“During my time at JP Morgan, I had identified a new market opportunity that had emerged. We invested in a fund with less than a three-month track record. Not only did that strategy deliver an impressive performance, it also successfully grew to roughly €3 billion ($3.27 billion) in a very short period. In today’s world, this opportunity would be missed. 

    “Brand visibility is another barrier we see in the market these days. Many fund buyers are reluctant to invest in asset managers they haven’t worked with in the past. This requires an additional level of firm due diligence and ongoing monitoring that might be considered not worth the time and effort, even with the potential benefits of the additional alpha or diversification effect,” he said. 

    Wins and obstacles
    WB asked Saab about its successes and obstacles so far.

    “Our biggest success has been to build an experienced international team which operates under a MiFID regulated framework, in order to provide clients with access to high quality investment solutions. Our investment advisory business has been able to serve our asset management clients by helping them access new markets and growing their businesses while, at the same time, our institutional clients and family offices, through our outsourced-CIO business, have benefitted from the access to differentiated investment opportunities.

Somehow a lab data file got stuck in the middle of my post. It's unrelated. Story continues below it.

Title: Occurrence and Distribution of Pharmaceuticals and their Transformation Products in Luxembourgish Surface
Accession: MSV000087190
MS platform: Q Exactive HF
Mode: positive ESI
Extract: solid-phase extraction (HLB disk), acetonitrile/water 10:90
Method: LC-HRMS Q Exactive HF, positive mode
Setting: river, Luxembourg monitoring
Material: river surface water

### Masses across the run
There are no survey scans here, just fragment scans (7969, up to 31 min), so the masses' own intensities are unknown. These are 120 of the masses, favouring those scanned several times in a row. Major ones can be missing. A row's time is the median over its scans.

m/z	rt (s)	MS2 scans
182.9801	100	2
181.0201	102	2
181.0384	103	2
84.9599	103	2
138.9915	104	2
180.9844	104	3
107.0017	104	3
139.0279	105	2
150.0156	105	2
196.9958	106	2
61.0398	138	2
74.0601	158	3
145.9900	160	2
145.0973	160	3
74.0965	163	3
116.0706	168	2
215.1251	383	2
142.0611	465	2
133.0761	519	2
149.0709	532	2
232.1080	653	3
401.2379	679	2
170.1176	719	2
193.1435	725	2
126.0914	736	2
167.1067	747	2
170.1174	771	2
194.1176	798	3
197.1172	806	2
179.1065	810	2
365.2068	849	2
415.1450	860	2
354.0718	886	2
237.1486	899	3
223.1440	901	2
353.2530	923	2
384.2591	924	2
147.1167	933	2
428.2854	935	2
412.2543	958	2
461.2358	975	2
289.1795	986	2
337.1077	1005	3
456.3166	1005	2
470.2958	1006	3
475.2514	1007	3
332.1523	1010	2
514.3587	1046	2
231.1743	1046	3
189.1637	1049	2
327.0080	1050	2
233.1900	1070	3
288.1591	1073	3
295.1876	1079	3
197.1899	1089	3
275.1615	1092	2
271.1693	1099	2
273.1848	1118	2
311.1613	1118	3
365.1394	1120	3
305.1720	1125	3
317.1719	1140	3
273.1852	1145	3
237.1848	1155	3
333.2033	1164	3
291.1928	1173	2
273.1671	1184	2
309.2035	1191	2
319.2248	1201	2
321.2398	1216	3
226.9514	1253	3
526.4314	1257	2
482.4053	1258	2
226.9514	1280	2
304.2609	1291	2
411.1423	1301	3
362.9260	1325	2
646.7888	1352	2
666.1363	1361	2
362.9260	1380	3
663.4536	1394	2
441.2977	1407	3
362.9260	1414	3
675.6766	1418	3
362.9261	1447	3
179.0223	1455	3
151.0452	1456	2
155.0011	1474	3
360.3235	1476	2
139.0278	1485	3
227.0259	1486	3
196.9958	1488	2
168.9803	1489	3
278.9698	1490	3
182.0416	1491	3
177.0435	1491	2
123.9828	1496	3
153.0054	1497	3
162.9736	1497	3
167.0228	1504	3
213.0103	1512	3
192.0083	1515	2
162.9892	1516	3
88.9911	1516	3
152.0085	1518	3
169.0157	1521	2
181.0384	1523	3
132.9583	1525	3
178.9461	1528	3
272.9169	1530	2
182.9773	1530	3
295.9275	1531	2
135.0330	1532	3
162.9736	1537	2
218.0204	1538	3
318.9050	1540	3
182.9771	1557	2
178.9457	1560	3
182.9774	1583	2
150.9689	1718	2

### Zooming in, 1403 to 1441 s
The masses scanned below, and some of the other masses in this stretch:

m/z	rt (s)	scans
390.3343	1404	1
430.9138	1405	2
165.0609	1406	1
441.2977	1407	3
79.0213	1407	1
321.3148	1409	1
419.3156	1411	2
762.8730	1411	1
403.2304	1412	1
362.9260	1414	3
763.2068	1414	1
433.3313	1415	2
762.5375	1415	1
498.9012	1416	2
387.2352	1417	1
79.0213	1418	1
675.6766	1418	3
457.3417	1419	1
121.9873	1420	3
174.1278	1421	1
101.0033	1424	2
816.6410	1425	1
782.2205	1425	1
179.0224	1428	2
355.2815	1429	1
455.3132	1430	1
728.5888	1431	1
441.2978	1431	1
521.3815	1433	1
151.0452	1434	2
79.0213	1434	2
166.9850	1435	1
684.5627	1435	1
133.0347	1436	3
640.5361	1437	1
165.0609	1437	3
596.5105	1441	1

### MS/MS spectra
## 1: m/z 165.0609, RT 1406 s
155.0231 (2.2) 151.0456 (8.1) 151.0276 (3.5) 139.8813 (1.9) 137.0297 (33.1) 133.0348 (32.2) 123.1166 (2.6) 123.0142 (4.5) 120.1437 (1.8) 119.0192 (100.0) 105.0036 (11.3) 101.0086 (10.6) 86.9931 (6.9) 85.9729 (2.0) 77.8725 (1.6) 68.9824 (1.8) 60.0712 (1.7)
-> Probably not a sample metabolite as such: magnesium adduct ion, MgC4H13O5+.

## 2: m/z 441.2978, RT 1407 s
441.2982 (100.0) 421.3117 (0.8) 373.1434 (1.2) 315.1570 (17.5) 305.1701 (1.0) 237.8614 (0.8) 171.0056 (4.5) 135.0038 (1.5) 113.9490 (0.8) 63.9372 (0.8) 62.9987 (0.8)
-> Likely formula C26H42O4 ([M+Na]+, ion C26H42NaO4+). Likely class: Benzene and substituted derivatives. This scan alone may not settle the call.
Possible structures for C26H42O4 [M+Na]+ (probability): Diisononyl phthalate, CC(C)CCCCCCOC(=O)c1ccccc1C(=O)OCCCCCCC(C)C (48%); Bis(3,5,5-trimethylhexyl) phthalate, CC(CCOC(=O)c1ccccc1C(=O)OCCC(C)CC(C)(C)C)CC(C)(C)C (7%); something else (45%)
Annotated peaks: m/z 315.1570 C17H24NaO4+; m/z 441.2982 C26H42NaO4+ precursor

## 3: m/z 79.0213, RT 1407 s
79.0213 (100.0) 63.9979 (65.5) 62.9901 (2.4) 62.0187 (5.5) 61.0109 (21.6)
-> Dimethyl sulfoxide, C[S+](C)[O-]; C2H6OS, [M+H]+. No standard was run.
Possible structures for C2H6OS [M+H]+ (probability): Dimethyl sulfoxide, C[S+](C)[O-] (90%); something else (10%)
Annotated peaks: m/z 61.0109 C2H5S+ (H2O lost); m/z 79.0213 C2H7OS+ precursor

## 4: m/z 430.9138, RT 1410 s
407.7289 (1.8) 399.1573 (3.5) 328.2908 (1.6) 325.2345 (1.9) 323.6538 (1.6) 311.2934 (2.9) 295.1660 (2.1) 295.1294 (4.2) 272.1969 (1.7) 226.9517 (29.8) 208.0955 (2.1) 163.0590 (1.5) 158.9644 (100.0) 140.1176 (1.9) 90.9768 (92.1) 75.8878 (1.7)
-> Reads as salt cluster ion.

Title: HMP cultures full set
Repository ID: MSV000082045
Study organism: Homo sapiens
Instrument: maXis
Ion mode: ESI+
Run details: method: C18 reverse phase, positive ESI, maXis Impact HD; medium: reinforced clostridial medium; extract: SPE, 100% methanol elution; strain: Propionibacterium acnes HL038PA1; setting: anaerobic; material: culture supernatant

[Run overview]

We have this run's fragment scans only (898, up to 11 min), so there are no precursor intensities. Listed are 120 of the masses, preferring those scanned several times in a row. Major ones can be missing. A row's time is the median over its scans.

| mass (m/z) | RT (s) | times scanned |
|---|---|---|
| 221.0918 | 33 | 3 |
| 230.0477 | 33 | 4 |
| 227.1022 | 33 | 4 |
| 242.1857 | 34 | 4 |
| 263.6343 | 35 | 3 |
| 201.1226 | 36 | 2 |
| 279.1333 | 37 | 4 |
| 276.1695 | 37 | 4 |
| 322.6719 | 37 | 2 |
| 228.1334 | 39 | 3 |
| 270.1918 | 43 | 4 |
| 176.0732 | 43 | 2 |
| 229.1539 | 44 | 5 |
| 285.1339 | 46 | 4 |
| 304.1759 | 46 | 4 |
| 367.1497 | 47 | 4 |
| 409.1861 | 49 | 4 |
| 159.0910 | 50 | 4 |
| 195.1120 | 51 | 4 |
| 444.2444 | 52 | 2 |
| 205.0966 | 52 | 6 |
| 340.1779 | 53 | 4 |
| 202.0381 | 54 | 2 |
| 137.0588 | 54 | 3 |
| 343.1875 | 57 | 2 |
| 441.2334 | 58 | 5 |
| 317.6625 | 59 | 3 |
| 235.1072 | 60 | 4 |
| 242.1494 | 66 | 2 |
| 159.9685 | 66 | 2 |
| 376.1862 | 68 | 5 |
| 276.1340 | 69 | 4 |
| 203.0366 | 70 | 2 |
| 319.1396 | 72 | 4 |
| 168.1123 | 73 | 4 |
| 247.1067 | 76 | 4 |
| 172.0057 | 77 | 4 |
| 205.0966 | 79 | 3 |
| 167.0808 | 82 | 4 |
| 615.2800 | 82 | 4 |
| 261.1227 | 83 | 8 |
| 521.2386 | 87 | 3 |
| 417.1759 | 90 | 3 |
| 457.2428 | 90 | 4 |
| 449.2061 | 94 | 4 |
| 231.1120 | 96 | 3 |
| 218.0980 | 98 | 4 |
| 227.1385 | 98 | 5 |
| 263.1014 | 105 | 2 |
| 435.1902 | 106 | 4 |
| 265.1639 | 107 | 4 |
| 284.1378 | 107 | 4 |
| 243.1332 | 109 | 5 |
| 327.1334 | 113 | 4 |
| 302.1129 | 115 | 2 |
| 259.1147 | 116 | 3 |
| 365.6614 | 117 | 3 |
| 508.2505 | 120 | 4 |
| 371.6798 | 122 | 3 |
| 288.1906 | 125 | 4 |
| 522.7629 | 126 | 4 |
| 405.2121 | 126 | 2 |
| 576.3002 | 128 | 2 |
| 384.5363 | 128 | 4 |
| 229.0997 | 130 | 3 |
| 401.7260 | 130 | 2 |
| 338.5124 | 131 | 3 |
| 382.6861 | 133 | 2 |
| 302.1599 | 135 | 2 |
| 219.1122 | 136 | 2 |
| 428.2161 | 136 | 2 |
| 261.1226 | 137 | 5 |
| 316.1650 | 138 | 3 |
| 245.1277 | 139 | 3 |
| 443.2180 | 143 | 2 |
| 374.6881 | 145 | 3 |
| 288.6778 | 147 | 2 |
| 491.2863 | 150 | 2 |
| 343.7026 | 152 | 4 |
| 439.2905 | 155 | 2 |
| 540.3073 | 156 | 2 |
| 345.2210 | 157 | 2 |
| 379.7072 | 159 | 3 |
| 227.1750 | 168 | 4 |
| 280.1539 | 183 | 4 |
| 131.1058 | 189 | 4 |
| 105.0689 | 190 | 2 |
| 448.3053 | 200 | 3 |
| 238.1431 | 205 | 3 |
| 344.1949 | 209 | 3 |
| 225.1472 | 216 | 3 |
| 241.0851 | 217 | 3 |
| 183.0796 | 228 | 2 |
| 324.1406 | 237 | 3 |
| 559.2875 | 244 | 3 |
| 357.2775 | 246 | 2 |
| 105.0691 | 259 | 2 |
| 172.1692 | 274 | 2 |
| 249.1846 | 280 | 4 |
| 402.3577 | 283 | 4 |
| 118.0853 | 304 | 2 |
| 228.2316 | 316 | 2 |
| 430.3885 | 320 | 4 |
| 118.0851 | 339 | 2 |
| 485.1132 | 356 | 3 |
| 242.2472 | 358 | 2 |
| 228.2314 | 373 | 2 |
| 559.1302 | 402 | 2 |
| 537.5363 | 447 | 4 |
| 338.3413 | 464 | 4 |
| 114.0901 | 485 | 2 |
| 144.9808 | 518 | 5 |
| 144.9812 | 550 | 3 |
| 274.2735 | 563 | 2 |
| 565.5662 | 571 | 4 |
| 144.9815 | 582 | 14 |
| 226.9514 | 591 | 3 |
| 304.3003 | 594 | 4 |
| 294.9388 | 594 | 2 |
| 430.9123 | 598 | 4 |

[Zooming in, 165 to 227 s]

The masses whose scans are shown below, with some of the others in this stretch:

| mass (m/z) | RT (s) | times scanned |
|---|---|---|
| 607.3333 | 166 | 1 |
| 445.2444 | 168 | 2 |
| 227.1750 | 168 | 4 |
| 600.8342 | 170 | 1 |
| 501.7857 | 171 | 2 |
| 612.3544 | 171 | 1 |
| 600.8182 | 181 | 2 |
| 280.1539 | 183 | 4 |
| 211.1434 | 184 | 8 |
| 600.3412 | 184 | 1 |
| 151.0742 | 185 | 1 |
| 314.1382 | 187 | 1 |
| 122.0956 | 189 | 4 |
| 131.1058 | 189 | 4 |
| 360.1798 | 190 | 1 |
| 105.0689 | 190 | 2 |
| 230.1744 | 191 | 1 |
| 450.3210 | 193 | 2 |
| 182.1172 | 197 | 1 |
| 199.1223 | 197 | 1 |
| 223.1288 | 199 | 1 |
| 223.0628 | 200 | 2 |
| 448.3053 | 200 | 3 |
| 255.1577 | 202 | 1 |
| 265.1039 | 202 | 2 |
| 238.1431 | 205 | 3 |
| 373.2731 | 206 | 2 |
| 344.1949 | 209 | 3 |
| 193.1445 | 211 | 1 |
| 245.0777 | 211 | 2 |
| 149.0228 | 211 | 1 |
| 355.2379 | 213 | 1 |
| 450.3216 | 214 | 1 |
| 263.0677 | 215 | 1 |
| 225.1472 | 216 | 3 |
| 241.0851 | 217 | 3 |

“Most recently, we successfully raised €25 million for the launch of the first impact startup studio dedicated to AgriTech, an initiative that was also backed by the French public investment bank, which shows Alumia’s credibility and capacity to work with mature partners.

    “Our greatest hurdle, both for our company and our industry as a whole, lies in swiftly embracing innovation. Although there is a clear appetite among financial institutions, especially asset managers and institutional investors, to adapt to the rapidly-evolving landscape, integrating technology and undergoing digital transformation has proven to be a significant challenge. The complexity of infrastructure and regulatory policies stand out as the primary barriers hindering progress.”

    (Bruce Weatherill, non-executive chairman of Alumia, is also chairman of ClearView Financial Media, publisher of this news service.)